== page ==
Tuesday, July 25, 2017

Let's Talk About It

I have been debating religious folks for more than 35 years now. In 1981, as a newly minted atheist, I stood on the statehouse steps in Boise as Jerry Falwell held a "Moral Majority" rally.

At one point, he was about three feet from me and shouted, "I'd rather dig a ditch then take a handout!"1

I glared at him and shouted back, "You do nothing but take handouts. How many hard working people send you money for nothing in return?"

His people stepped between us and made it clear.

Kid, you'd better back off.

Since that time, I've had debates in person and online. Some of them were a bit more structured while some of them were just free-for-all.

People ask me why I bother debating religion at all.

I have a few basic reasons.

There is an outside chance that I may expose my colleague2 to an idea or evidence that he or she has never encountered or considered before. I know the possibility is remote but you never know.

There is an outside chance that I may be exposed to an idea or evidence that I've never encountered or considered before. If it's compelling, I might change my mind. Again, it's a remote possibility but it has been known to happen (although not anything that has changed my mind or gods or religion).

Sometimes, these debates have onlookers. If any of them are on the fence, I'm obligated to present my best arguments with reason, logic and evidence. There's a less remote possibility that I might convince them that my position is the more tenable and I might get them on my side of the fence.

But probably most important is to let my colleague know that his/her ideas won't go unchallenged. This is especially important in a world where religion and nationalism go hand in glove. Many would use religious justifications to rob people of basic liberties and, in some places, their lives. Even in our own country, we have people like Alex Jones calling for civil war because he and his kind aren't being allowed to turn the US into a theocracy overseen by middle-aged white men who have twisted their god and messiah into some bizarre wrathful monsters.

I have to be the person who stands up to these people and says, "No, that's not right!"

It's my obligation to my country.

It's my obligation to my world.

It's my obligation to myself.

No, sir. I won't back off.

1Even then, being in poverty and needing assistance was seen as some kind of character flaw.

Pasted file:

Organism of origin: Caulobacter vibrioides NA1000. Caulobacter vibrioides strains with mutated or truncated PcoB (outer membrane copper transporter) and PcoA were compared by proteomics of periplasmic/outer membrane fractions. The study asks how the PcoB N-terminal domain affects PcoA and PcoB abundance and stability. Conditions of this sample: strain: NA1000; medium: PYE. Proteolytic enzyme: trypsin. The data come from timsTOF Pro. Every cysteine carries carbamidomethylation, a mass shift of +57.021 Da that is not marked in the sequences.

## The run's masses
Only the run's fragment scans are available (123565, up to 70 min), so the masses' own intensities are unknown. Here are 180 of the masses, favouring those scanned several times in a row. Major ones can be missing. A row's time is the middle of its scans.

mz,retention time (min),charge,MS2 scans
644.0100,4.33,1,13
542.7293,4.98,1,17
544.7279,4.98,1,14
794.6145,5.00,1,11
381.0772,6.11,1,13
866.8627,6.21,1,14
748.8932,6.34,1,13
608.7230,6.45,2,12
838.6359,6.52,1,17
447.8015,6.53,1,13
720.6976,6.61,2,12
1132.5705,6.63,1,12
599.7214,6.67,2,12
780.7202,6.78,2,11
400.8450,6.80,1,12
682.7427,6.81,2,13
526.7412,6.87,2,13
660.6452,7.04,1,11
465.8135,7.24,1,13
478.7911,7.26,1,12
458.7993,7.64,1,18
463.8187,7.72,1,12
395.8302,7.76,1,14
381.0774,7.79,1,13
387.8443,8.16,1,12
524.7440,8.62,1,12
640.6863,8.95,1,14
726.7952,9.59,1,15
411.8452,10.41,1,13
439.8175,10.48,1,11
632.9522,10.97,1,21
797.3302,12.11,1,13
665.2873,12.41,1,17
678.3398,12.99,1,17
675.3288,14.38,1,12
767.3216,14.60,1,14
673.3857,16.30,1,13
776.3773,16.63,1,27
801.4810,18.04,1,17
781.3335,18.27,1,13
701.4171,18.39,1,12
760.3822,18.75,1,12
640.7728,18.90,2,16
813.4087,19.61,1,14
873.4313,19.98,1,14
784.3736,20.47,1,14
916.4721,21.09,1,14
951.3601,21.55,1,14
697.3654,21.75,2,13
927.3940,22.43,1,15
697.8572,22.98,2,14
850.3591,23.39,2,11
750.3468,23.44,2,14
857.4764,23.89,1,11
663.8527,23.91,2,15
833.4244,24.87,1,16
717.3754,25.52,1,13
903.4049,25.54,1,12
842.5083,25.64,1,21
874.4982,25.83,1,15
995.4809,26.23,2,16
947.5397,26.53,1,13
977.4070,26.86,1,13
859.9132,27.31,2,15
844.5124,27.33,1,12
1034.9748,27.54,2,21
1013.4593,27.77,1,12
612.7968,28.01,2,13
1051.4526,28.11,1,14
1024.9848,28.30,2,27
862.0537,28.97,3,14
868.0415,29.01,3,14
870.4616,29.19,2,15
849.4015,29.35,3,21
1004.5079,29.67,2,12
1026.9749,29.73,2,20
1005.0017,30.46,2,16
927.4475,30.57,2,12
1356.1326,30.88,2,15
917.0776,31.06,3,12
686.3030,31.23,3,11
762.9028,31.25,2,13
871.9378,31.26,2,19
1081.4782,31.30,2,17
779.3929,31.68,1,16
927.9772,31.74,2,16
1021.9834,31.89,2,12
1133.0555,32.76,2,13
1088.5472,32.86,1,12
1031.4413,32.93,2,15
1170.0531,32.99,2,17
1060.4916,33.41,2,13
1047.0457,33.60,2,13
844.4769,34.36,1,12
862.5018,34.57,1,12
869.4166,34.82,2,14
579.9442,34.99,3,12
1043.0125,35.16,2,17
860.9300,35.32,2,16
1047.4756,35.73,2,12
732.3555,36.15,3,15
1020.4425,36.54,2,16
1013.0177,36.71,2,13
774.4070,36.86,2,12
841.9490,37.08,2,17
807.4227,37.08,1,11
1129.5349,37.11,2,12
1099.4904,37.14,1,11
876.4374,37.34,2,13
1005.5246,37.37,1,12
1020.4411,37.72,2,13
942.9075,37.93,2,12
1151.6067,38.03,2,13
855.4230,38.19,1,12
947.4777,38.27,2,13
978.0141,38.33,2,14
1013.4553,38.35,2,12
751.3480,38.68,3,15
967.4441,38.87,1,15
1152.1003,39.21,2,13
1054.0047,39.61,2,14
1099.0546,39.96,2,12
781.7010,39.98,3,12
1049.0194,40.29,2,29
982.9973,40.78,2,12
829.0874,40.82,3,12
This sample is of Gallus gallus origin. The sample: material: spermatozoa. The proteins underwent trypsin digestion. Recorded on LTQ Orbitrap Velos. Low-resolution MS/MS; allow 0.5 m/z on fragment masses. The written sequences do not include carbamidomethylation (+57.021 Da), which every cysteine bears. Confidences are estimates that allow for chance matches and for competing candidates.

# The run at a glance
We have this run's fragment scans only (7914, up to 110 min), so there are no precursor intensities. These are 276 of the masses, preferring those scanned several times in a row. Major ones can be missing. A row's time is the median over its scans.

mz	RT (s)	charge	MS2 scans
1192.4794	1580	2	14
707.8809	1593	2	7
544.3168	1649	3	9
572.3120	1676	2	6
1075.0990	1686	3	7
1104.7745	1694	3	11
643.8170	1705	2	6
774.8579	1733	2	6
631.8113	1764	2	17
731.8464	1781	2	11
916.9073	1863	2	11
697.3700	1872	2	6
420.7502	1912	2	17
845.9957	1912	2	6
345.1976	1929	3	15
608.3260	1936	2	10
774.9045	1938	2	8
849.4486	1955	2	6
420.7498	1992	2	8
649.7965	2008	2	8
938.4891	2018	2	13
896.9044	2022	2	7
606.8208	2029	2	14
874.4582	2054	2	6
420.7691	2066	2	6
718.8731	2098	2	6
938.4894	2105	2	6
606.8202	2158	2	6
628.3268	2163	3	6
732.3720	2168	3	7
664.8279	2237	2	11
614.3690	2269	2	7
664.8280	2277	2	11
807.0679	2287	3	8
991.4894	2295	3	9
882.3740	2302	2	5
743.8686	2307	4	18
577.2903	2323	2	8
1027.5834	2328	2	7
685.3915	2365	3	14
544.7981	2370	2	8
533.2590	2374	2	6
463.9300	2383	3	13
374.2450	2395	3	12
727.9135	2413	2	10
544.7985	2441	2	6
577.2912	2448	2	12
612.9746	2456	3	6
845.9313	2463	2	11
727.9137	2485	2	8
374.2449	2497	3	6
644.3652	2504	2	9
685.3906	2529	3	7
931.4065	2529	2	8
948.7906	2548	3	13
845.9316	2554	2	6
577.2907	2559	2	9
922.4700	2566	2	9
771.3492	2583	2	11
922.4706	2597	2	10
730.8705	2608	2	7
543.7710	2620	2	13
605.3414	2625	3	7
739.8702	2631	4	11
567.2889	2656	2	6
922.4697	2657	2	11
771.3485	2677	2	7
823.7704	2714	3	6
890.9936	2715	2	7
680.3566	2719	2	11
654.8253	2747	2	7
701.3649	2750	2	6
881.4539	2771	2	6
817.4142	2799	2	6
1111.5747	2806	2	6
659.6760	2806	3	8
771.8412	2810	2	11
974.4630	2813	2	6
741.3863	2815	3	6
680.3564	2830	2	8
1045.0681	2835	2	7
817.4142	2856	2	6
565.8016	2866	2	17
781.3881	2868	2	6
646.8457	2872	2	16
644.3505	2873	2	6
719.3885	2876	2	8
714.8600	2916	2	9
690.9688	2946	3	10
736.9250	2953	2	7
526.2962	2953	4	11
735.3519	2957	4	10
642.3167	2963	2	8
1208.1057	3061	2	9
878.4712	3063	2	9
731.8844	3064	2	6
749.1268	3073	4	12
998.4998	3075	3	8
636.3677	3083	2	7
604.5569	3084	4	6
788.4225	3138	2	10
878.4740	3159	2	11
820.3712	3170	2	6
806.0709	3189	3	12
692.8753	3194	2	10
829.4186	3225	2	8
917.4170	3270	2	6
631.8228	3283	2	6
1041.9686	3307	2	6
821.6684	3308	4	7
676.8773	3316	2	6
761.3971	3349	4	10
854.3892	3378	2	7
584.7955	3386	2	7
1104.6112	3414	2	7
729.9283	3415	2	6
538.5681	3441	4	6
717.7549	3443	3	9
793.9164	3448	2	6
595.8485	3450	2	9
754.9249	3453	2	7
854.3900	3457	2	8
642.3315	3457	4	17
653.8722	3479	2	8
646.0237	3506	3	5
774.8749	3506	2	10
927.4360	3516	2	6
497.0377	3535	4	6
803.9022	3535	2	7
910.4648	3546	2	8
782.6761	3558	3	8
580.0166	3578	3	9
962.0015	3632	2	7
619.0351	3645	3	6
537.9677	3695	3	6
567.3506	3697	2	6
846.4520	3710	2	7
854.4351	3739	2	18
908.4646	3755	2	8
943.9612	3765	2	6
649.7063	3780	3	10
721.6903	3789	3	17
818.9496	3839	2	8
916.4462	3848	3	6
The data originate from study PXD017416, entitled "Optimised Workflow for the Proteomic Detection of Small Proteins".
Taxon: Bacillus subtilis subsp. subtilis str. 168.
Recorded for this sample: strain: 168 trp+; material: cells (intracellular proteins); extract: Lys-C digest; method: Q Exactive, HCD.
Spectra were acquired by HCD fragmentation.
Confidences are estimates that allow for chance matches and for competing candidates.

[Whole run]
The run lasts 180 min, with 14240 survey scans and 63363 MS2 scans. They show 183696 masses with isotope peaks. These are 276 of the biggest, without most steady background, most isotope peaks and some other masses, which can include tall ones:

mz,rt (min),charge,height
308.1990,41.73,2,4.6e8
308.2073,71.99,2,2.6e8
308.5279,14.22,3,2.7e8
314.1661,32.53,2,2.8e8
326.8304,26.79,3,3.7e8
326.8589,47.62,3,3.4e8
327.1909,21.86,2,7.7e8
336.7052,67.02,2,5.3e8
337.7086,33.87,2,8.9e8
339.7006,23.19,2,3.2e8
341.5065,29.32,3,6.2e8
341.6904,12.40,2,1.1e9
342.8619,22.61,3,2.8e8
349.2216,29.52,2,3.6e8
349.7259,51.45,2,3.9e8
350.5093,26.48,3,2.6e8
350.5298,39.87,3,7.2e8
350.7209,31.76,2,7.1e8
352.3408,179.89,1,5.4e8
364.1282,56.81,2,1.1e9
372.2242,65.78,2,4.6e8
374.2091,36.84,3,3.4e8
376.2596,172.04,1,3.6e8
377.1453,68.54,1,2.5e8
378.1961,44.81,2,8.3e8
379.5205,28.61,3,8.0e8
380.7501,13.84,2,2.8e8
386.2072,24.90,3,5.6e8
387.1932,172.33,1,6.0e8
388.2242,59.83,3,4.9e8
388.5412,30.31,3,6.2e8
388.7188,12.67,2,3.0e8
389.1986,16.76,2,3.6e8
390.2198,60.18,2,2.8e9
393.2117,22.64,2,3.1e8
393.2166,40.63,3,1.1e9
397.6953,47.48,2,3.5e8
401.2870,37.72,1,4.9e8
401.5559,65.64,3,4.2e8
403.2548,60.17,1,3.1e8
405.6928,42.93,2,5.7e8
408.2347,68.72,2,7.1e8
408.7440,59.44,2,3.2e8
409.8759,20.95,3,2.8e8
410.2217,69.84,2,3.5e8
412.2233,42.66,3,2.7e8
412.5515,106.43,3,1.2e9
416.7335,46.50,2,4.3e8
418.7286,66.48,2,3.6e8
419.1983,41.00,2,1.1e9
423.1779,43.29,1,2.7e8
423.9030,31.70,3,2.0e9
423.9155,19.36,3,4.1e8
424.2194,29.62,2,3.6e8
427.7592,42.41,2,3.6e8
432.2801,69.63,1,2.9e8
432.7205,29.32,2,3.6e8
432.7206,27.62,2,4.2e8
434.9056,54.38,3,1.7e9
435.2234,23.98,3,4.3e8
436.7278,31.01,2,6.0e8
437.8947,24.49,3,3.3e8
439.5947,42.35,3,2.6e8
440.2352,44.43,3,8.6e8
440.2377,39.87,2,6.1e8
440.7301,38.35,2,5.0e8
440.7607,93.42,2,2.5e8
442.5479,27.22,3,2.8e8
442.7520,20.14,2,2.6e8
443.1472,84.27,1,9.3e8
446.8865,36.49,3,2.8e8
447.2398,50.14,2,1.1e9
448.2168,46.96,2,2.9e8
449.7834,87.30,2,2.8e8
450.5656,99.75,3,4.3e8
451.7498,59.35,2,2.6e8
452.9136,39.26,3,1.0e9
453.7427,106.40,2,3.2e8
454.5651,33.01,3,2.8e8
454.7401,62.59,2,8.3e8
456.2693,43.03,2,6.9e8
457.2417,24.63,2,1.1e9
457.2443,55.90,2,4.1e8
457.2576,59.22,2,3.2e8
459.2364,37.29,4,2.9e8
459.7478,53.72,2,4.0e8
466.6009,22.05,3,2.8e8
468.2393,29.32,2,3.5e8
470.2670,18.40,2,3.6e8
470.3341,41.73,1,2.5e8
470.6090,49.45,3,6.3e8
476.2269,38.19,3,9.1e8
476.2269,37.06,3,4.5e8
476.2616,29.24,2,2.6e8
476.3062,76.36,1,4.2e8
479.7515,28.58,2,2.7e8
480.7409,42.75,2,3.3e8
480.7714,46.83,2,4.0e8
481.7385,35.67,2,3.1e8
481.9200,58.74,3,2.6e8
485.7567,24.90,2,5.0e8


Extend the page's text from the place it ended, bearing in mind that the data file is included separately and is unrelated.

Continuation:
2I don't see them as opponents. The moment I do, it's not a debate; it's a combat.

Saturday, July 08, 2017

Searching for Meaning in the Shadow of the Moon

In our solar system, there are 8 planets.

Of these 8 planets, four of them are gas giants with no solid surfaces so no place to stand to make observations.

Of the four remaining planets, two of them have moons.

Of those two, only one has a moon of appreciable size.

You live on that planet.

In the early days of our planet, the moon was three times closer than it is today. So it looked three times larger. But the moon always appeared larger than the sun.

The moon is moving away from the Earth at a rate of about an inch per year. There will come a time when the moon will always look smaller than the sun.

It has now receded to a distance so it subtends an angle of about half a degree in the sky. The sun also subtends an angle of about half a degree.

You live in a rare time when the sun and the moon are almost the exact same angular size in the sky.

The moon isn't always the same distance from the Earth. Sometimes it looks slightly larger and other times it looks slightly smaller. Only when its at its closest, perigee, does it appear the same angular diameter as the sun, every 27.55454988 days

The path of its orbit isn't parallel with the path of the Earth's orbit around the sun so these two paths cross about twice per month or twice every 27.212221 days.

It aligns on the same side of the Earth as the sun on the day of the "New Moon," every 29.530588853 days.

About twice per year, all of these numbers line up so the moon casts a shadow on the Earth.

This is a solar eclipse.

Much of the time, the inner part of the shadow, the umbra, is cast into space and only the outer part of the shadow, the penumbra, falls on Earth. This is a partial solar eclipse. These are fairly common.

At other times, the umbra is cast on the Earth but, because we live on a planet that's covered more than 70% by oceans, it often falls on the ocean or in a remote, hard to reach place.

This year, the shadow of the moon will cross the entire continental United States.

The last time this happened was in 1918 and it won't happen again until 2045.

It's not a common event for any given location. Most "eclipse chasers" have to travel around the world to see a total eclipse of the sun.

For a good share of people living in the continental United States, it won't be such a journey.

Yes, there is a lot of hype going on about the so-called "Great American Eclipse."

We live in a world where there is so much nonsense that's celebrated that it's often difficult to get excited about events like this. People are talking about watching it on the Internet or ignoring it all together.

However, this isn't just a matter of the rarity of the event. It's also a celebration of humanity's ability to make predictions about this kind of thing. Astronomy is, arguably, the best predictive science known to man.

This eclipse is a celebration of that science.

In antiquity, people were able to predict eclipses with a fair degree of accuracy, often getting the date within a day or two or the path of the eclipse to within a few hundred miles.

Today, we can predict where the path will be within a matter of meters and predict the beginning, middle and end of totality for a given location within fractions of a second.

That's amazing.

That's worth celebrating.